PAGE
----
I am at heart a philosopher rather than an artist or entertainer or even a consumer. I do like immersing myself in the experience of fun, beautiful, or profound things, but I am equally (or more) interested in the ideas they represent and in what makes them fun, beautiful, or profound.
My general aesthetic theory is that people have different emotional or intellectual desires in life, and they use art to help fulfill them. This leads them into different realms of artistic taste. For instance, I like to use music to create an environment for me to live in, so I don’t listen to music that takes a lot of concentration to appreciate. I tend to listen to new age, ambient, or trance, sometimes classical. I like art that I can “get” at a glance but which also has deeper layers of structure and meaning that I can uncover over time. Additionally, my favorite genres of just about everything are science fiction and fantasy. This used to be because I thought the real world was boring, but reality is growing on me, so now I think the reasons are more complex than that.
Before I get started on the subsections, a note on my links: I link to websites I like, but I don’t necessarily approve of everything on those sites. This is true whenever anybody links to anything on the web, but I just want to say to my more conservative readers that while I try to associate myself with wholesome things, sometimes the things I like about a work are accompanied by other things I could do without (usually it’s language and violence). I try to overlook those and just enjoy the parts I do like. I hope my aesthetic and other values will become evident to you as you read through my site.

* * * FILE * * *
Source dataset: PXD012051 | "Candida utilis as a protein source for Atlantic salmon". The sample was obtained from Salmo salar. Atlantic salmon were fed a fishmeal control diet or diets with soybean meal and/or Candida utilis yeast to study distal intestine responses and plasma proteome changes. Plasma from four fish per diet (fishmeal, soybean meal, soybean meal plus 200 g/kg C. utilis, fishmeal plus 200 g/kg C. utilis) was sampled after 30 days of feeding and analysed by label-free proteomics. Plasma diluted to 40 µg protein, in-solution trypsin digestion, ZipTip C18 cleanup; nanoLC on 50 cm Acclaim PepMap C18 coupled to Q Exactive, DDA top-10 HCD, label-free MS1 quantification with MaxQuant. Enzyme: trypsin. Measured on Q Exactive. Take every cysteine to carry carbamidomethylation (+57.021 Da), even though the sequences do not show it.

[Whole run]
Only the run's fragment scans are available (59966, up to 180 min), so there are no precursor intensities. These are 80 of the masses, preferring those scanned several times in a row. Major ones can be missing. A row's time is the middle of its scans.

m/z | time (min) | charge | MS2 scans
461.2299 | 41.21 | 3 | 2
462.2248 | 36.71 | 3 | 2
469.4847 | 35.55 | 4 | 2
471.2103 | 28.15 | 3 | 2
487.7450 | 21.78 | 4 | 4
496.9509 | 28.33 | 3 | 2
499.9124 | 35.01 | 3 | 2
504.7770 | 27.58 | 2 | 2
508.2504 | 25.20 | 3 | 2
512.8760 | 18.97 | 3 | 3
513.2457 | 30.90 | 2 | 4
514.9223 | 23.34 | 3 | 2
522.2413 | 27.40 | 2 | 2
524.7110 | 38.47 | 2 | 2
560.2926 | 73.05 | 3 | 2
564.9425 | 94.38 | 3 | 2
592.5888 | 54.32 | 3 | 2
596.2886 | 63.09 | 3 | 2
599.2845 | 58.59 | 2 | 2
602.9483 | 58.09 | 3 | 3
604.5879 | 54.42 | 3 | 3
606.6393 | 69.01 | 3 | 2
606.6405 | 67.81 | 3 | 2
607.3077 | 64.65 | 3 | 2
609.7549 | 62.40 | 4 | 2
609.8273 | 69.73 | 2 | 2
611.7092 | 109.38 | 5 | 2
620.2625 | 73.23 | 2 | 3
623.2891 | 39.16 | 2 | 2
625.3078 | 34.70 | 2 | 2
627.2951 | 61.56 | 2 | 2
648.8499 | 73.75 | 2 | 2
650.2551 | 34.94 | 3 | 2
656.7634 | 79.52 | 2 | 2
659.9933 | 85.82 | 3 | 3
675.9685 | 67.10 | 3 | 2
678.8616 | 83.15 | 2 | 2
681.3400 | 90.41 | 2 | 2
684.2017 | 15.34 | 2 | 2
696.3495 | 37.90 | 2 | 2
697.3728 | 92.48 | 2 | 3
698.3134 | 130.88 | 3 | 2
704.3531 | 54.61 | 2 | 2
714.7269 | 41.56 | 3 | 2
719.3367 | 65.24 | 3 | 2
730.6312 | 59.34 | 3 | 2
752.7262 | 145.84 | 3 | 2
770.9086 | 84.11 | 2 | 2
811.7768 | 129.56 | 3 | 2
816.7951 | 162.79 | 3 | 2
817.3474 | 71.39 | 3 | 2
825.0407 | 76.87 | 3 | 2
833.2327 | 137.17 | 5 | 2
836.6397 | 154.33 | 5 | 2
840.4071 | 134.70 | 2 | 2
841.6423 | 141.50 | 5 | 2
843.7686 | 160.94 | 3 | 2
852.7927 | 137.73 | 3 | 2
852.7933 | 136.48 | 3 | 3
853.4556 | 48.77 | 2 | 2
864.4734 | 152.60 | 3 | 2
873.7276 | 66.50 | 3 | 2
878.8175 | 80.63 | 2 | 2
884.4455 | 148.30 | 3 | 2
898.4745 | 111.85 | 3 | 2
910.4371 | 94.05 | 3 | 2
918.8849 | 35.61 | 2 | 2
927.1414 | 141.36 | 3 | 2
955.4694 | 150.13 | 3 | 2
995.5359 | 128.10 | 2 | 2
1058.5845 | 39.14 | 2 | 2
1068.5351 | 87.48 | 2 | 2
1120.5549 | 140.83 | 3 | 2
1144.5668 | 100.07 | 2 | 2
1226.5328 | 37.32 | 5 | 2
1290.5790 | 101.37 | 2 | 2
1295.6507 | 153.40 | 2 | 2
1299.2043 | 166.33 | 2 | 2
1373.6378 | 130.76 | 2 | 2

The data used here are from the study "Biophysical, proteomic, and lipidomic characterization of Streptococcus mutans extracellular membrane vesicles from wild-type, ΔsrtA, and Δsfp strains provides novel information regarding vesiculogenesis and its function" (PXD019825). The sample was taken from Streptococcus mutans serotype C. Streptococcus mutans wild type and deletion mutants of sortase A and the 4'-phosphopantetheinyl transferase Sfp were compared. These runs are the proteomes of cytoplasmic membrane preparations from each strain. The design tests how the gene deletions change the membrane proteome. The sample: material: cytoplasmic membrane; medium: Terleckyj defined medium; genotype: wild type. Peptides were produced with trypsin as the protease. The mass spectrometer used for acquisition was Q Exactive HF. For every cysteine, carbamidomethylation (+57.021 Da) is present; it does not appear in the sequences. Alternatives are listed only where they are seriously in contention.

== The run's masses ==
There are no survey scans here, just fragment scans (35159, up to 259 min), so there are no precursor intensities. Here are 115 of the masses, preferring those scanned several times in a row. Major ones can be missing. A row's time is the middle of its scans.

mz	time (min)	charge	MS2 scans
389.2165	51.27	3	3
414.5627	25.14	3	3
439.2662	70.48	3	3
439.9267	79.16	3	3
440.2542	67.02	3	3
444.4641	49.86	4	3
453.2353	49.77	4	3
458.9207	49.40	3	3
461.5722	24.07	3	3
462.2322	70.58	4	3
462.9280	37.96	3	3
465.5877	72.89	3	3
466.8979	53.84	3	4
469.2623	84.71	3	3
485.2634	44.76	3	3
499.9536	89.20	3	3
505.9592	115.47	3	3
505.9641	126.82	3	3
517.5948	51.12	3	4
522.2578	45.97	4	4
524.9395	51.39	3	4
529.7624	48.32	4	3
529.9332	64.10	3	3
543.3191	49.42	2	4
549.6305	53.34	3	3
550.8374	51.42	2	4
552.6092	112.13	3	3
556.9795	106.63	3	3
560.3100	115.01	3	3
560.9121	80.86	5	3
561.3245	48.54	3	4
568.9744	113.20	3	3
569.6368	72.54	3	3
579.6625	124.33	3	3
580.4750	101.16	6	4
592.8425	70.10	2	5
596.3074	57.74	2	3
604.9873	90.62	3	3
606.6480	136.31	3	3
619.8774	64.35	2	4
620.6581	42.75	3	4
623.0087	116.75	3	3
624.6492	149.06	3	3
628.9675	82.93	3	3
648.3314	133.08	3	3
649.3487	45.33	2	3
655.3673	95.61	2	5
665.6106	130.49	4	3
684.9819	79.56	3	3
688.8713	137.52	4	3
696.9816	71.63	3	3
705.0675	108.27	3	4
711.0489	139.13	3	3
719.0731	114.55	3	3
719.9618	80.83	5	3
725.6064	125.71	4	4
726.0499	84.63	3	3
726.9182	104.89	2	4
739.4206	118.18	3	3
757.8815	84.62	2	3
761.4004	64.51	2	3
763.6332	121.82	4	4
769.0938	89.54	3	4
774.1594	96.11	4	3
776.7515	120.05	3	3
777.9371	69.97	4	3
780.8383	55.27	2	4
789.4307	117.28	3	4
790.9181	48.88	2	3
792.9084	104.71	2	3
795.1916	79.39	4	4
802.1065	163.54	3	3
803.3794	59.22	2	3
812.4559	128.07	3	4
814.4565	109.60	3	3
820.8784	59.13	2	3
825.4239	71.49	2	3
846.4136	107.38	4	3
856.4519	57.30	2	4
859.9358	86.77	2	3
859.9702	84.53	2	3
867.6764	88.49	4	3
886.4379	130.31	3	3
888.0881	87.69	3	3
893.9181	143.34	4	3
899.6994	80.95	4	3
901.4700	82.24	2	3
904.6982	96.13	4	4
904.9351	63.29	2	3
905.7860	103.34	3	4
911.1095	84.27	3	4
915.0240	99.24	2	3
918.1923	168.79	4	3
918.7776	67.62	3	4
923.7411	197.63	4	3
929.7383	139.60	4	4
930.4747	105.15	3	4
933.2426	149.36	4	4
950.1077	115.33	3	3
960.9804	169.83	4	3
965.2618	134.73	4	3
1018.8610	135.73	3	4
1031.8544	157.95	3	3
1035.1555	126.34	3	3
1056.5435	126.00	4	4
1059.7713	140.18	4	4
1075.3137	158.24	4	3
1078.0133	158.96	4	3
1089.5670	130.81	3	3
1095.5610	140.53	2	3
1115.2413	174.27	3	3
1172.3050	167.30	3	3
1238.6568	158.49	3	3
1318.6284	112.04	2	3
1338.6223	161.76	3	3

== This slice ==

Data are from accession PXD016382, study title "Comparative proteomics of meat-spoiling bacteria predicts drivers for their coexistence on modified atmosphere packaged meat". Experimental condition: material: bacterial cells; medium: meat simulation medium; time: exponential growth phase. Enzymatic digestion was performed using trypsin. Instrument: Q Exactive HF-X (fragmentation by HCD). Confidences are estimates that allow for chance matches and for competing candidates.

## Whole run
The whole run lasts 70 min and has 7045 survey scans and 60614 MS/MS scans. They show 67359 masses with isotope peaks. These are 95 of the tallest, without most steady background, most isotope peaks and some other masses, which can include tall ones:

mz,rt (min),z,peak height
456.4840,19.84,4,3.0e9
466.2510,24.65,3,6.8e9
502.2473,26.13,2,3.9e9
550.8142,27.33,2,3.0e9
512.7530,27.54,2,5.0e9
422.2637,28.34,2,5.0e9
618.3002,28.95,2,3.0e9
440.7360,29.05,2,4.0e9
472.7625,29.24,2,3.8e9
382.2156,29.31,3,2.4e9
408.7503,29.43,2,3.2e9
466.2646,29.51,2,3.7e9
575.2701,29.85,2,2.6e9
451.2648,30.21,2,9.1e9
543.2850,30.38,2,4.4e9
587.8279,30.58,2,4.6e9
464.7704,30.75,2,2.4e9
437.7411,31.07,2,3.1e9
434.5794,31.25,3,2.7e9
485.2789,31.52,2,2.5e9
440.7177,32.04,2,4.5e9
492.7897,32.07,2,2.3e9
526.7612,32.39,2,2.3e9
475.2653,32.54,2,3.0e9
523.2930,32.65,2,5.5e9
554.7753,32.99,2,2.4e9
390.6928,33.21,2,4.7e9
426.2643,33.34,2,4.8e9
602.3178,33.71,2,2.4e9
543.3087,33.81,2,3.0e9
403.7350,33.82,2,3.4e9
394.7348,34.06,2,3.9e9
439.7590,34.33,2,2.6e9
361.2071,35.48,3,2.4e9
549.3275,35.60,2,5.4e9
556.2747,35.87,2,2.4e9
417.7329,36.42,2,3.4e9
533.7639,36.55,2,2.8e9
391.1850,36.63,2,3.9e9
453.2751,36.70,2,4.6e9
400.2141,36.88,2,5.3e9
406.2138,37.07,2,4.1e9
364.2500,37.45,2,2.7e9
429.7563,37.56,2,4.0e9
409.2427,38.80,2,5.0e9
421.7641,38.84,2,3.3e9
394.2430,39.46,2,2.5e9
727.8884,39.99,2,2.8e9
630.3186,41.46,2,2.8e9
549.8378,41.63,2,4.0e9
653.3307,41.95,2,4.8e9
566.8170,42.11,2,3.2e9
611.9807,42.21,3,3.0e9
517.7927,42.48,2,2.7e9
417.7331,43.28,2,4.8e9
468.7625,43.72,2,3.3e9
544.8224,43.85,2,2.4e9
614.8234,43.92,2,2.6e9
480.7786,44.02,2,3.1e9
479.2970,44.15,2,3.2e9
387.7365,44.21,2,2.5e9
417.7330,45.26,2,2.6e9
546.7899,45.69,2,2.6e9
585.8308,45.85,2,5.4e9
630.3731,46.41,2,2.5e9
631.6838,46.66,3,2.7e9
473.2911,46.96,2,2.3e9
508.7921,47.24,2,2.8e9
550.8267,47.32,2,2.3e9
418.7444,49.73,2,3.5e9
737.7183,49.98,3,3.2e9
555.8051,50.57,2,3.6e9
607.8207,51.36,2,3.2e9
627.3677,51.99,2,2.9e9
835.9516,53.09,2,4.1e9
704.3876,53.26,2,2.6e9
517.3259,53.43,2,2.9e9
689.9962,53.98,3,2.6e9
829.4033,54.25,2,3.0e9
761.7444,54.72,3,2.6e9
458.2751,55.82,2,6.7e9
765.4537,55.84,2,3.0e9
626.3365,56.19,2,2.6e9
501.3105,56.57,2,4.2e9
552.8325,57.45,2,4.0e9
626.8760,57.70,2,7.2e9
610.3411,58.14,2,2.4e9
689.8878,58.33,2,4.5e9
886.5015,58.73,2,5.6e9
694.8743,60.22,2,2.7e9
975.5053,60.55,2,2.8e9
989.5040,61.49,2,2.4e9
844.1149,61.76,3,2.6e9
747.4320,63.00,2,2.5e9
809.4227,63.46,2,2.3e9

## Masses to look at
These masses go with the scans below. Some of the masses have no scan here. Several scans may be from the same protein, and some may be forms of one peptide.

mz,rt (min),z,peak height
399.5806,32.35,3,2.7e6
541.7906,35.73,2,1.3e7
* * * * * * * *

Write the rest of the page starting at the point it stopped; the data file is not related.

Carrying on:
I’ve been a musician since I was three. I took violin lessons from three till first grade, piano first through twelfth, French horn in band sixth grade through high school, and church choir the whole time. By the end of high school, my musical activities had proliferated so much that I was tired of music altogether. Except for band. Band, I can honestly say, was the best thing I did in school, and I loved it the whole way through. When I went to college, I dropped music entirely for a couple of years, after which I helped out with the music at church until our little church closed. A couple of years ago I joined a worship team on the piano at my current church, and it's been a growing experience, since we normally use lead sheets and spend the whole time improvising. Not what I was used to. I also bought a French horn a few years ago, though so far I've rarely played it.
Performing is fun (when I’m not doing too much of it), but what I really want to do is compose. This is what I unconsciously wished I was doing whenever I’d sit down at the piano to practice. And I did compose some, though it wasn’t much and not that good. But what I really wanted my teachers couldn’t give me, which was formal training in composition. I did take a music theory class in high school, but that was about it. Wheaton offers a major in composition, but I had other priorities. You can’t major in everything. So now I plan to teach myself. I want to start with tonal harmony and counterpoint and then get into digital music.
And of course, I listen to music, too. I don’t connect with most styles of popular music. As I mentioned earlier, mostly I listen to new age, ambient, and other electronic music, some classical, and a few movie and game soundtracks. I used to listen to a lot of Christian music, but these days I don’t connect well with Contemporary Christian Music. I do like hymns. But in general I’m an instrumental person. Vocal music just doesn’t do much for me, with a few exceptions.
This section is called “Music,” but other auditory things will likely appear here as well, like sound effects and instrument samples.
As usual, I don't know what to call this section. Yes, I read as well as write. But “literature” sounds too highbrow. I occasionally read fine art literature but not that much. I would use “narrative,” but I’m interested in other kinds of writing as well. So I just call the whole thing writing because really, when I’m analyzing other people’s writing, my goal is to know how to write better myself.